The Miracle of Forgiveness

Suddenly, it’s Easter week! A time of triumph and renewal…gently lifting our spirits, ushering us closer to the warmth of summer. These are days of brightness and new beginnings.  We passed thru winter (such as it was); we’re coming out green, vibrant, alive. Easter: a time of hope, healing, restoration, rebirth.

Stores fill with ribboned, bejeweled creations. Sunday bonnets of every style imaginable burst with blossoms. Mothers slap slightly-tilted hats on the heads of recalcitrant little girls and put crisply pressed trousers and bow ties on little boys.

Jesus’ resurrection is central to our songs of praise and worship. At Easter we’re reminded of the certainty of love and the power of forgiveness. Even extreme forgiveness.

My spiritual daughter, Kim, introduced me to a living example of forgiveness on steroids when she met women who forgave those who meticulously, brutally murdered their husbands, sons, fathers and brothers. Battered and bruised—the women of Rwanda were left to pick up the pieces of devastated lives and communities. To bind up ragged remnants of their families and country. Hearing their stories, many ask: “How is this possible?”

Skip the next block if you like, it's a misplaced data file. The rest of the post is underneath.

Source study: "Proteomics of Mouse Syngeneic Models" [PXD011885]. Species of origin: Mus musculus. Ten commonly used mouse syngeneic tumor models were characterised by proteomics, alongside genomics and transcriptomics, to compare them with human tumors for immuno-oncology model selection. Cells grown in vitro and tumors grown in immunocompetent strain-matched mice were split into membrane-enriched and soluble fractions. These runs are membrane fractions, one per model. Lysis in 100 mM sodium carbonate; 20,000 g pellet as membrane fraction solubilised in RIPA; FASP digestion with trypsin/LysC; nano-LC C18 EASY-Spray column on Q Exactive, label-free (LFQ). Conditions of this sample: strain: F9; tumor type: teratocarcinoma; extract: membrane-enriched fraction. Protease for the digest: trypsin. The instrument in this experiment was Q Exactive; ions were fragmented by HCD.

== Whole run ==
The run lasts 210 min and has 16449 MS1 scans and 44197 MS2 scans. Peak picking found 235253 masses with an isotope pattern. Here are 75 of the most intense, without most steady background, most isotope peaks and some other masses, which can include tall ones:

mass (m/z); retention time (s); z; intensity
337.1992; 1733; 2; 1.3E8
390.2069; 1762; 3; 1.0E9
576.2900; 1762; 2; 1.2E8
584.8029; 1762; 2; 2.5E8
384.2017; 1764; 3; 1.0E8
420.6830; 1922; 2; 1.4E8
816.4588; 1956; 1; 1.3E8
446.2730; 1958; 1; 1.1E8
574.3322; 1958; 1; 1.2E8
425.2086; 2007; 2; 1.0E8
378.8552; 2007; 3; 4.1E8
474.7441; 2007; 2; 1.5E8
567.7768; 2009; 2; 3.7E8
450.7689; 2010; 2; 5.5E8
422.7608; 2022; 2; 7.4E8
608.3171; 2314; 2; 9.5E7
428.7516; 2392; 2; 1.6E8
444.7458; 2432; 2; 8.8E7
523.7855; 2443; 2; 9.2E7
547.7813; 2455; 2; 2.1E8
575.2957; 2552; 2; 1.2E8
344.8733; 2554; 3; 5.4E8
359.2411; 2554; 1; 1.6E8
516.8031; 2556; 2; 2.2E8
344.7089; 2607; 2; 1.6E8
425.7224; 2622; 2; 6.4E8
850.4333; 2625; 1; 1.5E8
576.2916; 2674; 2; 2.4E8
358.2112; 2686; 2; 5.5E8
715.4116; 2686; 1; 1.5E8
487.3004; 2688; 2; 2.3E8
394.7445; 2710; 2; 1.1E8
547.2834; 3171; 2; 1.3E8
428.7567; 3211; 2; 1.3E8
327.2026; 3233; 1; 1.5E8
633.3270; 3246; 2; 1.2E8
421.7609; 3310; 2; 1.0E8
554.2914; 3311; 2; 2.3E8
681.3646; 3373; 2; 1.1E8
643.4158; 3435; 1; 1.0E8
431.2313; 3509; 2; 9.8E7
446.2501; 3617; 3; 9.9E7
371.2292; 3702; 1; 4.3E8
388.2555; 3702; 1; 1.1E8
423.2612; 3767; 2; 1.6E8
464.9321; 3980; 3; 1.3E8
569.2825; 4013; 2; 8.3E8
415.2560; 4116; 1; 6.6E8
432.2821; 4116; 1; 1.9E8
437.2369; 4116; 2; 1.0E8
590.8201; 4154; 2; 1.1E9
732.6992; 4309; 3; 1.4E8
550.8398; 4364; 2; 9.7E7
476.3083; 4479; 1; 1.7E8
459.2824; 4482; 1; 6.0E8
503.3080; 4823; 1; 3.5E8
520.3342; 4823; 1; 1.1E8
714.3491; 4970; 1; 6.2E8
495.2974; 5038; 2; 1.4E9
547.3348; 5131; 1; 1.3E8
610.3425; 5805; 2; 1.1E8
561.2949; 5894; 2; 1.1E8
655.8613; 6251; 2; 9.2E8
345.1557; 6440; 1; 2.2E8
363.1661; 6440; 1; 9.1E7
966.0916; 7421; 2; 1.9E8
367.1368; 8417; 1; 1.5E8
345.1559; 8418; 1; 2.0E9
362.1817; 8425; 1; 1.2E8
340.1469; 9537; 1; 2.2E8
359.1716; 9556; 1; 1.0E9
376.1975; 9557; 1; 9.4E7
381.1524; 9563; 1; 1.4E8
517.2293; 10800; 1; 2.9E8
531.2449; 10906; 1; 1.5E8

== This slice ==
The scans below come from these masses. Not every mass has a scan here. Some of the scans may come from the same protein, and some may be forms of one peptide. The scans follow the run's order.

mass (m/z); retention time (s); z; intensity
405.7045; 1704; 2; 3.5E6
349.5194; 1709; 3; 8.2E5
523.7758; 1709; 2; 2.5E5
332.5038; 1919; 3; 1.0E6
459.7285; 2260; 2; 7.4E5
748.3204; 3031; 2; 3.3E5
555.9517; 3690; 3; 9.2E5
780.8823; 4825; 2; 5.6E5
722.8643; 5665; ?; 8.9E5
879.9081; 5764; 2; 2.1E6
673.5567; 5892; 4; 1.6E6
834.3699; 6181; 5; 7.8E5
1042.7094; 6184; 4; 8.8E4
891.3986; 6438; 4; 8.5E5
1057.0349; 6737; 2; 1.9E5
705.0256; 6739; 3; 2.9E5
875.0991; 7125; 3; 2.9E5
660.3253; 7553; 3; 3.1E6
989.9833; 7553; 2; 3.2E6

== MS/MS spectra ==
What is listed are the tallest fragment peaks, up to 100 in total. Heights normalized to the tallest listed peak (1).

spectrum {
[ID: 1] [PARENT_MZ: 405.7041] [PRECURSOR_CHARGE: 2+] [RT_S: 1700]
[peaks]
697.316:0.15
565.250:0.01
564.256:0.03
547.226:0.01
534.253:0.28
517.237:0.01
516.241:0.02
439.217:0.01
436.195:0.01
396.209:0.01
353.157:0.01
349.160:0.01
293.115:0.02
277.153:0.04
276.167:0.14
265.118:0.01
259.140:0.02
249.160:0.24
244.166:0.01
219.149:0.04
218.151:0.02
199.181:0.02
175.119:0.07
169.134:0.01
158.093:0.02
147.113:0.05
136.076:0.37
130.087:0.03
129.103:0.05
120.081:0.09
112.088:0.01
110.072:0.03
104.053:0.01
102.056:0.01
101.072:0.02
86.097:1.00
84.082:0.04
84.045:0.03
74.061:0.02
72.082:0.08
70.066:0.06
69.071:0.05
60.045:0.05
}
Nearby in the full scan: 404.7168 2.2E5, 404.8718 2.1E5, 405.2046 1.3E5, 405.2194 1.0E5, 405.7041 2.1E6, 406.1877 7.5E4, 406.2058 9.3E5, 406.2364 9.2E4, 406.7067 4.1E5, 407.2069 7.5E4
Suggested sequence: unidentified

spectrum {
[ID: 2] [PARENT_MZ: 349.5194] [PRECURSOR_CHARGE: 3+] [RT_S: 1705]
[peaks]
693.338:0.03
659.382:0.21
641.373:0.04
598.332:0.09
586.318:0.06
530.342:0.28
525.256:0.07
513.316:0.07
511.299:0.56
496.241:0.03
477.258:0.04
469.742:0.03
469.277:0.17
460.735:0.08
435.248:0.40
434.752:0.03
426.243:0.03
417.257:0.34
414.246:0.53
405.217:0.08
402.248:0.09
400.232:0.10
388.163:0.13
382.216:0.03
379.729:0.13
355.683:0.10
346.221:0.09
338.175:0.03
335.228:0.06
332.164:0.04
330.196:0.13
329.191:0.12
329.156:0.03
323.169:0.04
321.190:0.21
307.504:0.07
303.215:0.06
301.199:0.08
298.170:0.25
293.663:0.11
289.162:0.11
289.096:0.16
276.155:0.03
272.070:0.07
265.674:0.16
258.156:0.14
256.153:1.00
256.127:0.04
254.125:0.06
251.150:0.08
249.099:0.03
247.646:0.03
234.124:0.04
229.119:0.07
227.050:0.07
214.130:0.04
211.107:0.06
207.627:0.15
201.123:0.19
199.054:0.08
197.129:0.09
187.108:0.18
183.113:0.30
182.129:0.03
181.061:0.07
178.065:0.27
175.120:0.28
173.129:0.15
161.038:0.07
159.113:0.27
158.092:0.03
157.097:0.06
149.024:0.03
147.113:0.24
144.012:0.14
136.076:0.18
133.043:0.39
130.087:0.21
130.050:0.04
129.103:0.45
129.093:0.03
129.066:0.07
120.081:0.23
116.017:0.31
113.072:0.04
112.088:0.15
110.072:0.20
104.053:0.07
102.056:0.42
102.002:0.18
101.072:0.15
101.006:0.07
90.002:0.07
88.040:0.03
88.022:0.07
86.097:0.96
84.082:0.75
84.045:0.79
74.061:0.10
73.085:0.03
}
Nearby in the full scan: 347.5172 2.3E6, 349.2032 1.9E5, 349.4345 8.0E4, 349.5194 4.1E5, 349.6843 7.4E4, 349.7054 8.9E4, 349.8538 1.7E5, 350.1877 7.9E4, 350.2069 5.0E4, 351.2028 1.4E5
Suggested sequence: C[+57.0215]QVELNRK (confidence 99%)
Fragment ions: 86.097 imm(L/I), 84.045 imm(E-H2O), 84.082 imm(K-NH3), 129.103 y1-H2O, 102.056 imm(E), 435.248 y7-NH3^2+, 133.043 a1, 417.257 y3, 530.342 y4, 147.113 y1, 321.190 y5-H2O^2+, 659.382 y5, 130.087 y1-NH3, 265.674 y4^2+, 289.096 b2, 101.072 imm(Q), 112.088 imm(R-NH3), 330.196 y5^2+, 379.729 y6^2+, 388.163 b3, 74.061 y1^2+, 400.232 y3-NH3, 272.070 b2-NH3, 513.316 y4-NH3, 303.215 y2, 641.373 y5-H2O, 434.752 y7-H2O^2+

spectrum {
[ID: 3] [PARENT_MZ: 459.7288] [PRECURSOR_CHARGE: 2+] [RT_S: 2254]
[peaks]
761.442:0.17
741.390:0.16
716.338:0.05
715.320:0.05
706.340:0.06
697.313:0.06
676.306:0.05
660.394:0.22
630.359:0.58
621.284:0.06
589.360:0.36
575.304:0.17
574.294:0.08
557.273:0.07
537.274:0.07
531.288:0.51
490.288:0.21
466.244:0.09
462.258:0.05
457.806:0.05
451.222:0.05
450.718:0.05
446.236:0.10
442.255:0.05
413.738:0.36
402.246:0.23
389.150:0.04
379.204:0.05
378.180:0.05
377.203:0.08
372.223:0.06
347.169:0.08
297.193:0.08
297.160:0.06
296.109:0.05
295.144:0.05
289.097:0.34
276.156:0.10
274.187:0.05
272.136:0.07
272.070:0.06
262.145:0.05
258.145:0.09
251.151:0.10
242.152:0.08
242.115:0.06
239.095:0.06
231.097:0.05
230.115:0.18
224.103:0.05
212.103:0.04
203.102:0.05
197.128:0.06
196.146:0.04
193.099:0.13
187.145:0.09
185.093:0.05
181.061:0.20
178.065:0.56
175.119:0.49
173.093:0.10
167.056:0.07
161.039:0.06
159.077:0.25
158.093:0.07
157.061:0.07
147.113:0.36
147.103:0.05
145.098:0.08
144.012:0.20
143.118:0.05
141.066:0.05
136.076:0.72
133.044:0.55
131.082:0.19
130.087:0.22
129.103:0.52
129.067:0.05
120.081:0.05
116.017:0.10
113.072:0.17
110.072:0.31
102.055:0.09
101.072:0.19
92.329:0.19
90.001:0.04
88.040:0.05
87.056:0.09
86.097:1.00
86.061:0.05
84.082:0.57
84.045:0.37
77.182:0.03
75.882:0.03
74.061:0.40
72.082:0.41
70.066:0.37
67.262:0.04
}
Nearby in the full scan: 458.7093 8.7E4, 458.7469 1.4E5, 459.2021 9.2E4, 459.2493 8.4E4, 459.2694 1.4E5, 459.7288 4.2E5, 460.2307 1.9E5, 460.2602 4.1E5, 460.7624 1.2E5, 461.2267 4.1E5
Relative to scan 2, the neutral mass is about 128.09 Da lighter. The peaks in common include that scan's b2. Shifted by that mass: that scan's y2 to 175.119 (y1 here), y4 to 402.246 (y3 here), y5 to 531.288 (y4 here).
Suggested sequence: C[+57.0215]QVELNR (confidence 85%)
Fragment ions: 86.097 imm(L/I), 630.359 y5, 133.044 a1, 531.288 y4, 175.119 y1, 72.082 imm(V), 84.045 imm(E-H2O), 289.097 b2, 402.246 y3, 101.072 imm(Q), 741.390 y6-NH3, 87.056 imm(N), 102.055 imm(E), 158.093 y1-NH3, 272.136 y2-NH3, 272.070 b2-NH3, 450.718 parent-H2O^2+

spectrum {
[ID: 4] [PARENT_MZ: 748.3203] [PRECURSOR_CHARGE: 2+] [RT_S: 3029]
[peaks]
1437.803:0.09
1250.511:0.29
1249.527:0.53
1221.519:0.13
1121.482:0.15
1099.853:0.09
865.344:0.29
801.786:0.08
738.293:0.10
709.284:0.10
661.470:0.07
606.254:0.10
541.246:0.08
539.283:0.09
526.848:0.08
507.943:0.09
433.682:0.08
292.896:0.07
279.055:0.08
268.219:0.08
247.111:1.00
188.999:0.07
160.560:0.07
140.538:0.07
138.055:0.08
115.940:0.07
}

Stunningly beautiful, Rwanda is “the land of a thousand hills;” it resembles Switzerland.  What we remember, however, is the 100 days of slaughter in 1994 and the loss of over 800,000 lives.

Kim participated in a conference for women from Rwanda and the Congo. One group lived so far into the bush and were so impoverished they actually lived naked. The ministry provided clothing; the women walked two hours to the nearest road to be picked up and driven to the gathering. Others walked for hours, babies strapped to their backs. After eight or nine hours of teaching, they still hungered for spiritual strength.

One woman, in particular, stood out. In one single day, she had lost seventeen members of her family—her husband, parents, in-laws, brothers, sisters, and all of her children. Three months later, she gave birth to a child who also died. As she spoke, she thanked God for all He had done in her life and for sparing her live.

To live in joy at that level, despite such dire circumstances is remarkable. The first thing many do is blame God.

Kim said: “We went to Rwanda to help.  Instead, we were the ones who were transformed. By their example, the Rwandan women were our teachers.”

Forgiveness is a choice. To do otherwise is to live in bondage to anger and bitterness.  The thrilling discovery of the power of forgiveness sets us free.